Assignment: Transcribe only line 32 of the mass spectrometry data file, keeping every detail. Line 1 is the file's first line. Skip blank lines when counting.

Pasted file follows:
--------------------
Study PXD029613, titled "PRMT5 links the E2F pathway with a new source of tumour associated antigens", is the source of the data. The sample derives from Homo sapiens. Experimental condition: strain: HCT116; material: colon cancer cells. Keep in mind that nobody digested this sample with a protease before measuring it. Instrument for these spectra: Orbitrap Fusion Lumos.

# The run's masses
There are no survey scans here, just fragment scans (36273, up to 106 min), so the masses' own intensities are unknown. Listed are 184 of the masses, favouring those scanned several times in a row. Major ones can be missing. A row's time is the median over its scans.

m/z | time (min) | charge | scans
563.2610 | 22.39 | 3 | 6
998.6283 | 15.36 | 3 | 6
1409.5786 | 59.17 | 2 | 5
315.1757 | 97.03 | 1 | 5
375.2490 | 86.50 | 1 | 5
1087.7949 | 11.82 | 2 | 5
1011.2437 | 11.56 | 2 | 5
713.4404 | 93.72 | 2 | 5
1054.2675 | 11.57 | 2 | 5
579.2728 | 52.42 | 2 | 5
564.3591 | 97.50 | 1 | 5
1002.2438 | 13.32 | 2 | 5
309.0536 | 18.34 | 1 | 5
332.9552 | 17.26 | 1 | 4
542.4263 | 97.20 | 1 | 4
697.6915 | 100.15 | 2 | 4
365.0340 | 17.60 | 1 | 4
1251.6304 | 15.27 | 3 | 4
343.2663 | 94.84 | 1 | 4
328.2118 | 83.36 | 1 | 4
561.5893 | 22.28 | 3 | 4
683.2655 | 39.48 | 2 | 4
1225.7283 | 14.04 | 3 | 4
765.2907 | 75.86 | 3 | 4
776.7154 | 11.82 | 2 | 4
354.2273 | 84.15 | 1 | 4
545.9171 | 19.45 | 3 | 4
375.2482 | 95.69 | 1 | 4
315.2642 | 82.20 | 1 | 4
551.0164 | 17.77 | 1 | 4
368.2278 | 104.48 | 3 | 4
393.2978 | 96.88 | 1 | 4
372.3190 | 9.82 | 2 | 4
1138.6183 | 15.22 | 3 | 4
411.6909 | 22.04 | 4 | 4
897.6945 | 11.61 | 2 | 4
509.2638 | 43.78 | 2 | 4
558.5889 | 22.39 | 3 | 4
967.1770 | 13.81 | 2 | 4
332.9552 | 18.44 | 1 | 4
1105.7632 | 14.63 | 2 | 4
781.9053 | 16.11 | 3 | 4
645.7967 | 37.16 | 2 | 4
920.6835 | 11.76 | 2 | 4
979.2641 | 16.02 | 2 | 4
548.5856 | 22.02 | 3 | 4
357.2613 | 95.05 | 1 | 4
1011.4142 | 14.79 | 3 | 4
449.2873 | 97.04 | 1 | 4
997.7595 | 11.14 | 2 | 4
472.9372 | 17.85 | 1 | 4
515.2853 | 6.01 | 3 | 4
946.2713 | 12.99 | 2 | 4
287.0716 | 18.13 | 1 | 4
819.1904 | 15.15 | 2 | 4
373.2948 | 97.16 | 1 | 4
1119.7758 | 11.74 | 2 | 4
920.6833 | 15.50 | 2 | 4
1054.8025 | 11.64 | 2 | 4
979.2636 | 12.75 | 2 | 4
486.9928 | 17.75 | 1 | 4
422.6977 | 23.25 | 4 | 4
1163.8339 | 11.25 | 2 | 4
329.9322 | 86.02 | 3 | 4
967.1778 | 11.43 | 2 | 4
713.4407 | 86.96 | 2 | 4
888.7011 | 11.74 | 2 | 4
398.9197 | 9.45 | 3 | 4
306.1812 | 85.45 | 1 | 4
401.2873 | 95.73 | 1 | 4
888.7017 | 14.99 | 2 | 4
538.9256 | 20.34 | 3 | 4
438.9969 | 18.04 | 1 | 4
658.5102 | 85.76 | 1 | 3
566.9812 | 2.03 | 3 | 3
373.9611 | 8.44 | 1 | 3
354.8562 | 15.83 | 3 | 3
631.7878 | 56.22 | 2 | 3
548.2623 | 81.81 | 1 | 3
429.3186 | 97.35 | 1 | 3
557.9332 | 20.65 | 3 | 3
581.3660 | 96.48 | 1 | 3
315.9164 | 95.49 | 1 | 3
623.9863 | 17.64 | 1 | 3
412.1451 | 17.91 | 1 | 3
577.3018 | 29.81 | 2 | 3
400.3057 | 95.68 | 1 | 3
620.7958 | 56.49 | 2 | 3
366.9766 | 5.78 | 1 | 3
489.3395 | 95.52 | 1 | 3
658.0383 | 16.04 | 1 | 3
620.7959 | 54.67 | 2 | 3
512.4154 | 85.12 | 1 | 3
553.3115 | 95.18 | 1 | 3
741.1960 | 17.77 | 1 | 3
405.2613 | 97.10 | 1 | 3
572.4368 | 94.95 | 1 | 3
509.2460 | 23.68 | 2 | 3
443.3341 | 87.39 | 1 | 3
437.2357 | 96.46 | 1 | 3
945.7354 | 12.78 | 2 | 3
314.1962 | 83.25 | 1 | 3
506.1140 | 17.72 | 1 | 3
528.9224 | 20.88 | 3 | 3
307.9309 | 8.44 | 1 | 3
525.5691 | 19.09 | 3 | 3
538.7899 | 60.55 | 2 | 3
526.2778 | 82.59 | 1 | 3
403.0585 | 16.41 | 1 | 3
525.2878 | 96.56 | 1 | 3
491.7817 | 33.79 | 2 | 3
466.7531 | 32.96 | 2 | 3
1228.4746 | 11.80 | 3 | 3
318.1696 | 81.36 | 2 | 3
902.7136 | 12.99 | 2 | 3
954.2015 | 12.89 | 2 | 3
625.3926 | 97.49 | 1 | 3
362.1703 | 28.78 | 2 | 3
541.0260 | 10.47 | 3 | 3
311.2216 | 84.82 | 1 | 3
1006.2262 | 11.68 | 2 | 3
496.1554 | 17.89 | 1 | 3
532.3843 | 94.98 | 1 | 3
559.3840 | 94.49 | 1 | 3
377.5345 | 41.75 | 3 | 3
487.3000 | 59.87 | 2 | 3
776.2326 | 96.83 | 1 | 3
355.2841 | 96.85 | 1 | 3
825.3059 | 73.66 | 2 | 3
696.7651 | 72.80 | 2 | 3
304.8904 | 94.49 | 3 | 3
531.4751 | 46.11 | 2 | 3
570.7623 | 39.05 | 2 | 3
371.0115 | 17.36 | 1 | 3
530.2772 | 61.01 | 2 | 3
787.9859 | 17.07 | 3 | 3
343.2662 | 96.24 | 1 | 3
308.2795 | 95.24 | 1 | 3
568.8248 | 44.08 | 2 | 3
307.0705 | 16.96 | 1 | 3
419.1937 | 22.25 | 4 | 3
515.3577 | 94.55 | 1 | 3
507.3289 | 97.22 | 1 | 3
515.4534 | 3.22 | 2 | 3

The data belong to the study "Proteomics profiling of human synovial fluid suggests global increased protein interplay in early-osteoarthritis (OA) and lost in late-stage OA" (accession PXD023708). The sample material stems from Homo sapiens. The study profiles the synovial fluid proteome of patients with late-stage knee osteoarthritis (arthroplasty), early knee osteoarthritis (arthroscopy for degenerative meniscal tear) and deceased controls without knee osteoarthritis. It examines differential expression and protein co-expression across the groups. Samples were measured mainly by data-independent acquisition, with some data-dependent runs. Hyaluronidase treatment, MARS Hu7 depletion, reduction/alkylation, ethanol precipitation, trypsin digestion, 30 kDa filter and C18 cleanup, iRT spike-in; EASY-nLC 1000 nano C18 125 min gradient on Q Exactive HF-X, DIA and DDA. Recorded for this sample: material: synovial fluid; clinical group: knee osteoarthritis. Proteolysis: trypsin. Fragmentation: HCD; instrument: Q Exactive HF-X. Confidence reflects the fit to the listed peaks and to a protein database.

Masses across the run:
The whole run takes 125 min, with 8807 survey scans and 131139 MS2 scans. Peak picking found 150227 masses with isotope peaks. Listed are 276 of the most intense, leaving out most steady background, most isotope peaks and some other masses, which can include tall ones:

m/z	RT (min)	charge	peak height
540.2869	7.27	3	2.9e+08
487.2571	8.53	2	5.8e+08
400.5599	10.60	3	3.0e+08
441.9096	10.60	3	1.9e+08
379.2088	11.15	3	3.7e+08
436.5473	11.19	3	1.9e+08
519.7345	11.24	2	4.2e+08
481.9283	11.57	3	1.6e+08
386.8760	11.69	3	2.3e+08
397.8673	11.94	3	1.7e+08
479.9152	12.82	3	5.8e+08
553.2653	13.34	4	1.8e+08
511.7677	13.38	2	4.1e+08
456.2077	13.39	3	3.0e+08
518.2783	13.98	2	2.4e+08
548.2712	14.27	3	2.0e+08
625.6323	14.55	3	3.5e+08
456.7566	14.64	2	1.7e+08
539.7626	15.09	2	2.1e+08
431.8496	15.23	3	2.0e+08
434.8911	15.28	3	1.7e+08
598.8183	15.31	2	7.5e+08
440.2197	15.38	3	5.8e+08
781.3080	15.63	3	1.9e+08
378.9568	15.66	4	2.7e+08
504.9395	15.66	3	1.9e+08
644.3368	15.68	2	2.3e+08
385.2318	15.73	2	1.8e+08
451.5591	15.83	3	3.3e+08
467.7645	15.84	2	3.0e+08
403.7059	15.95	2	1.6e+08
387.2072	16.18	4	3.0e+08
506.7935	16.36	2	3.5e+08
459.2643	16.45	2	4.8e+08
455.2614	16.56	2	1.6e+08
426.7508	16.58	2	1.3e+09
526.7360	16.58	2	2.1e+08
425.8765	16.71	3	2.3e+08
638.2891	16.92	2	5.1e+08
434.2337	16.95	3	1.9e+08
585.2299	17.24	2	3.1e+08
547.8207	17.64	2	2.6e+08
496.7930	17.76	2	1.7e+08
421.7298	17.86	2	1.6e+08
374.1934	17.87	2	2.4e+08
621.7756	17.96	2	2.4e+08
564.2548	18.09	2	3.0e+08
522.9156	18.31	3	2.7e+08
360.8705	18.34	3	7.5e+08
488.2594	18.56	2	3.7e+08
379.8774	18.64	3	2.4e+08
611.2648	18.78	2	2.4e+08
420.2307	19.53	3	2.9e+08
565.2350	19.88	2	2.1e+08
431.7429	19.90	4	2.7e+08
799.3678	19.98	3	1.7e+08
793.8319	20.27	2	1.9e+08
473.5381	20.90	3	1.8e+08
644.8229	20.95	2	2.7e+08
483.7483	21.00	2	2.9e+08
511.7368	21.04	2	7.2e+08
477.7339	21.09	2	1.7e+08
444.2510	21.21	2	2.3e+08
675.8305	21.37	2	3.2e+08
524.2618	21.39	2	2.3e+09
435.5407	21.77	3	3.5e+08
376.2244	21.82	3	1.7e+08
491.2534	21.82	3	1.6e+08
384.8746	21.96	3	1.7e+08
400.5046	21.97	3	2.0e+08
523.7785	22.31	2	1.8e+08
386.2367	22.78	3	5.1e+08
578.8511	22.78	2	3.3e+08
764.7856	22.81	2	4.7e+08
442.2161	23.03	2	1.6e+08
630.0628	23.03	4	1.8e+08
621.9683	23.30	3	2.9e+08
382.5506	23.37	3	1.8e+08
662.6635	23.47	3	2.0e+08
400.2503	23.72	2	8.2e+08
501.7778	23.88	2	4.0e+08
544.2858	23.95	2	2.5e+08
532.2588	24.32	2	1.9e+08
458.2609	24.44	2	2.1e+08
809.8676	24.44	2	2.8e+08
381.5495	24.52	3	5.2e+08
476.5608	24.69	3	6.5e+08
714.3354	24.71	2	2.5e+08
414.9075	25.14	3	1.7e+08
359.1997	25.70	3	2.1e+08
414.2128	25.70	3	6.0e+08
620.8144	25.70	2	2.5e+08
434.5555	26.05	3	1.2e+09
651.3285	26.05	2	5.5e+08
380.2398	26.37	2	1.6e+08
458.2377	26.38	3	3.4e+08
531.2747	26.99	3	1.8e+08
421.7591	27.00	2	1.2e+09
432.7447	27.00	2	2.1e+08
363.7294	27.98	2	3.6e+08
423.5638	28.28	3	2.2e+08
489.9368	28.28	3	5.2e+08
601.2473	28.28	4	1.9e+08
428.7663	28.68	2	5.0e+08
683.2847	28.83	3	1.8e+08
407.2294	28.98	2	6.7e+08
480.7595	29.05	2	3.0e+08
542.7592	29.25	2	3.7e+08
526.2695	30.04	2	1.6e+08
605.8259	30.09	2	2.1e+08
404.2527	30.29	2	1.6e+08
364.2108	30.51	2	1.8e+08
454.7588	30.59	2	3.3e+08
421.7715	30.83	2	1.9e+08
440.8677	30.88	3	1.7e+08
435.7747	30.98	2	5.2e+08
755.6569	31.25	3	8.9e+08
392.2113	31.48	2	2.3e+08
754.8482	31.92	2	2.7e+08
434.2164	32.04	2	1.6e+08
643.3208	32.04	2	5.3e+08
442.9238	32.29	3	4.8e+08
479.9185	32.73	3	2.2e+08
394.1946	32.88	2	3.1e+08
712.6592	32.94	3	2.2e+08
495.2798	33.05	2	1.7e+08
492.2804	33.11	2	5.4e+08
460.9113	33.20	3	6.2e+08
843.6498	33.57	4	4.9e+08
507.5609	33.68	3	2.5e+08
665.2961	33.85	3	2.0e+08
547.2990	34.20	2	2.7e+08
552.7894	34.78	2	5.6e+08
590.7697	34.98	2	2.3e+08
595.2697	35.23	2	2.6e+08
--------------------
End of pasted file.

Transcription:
375.2482 | 95.69 | 1 | 4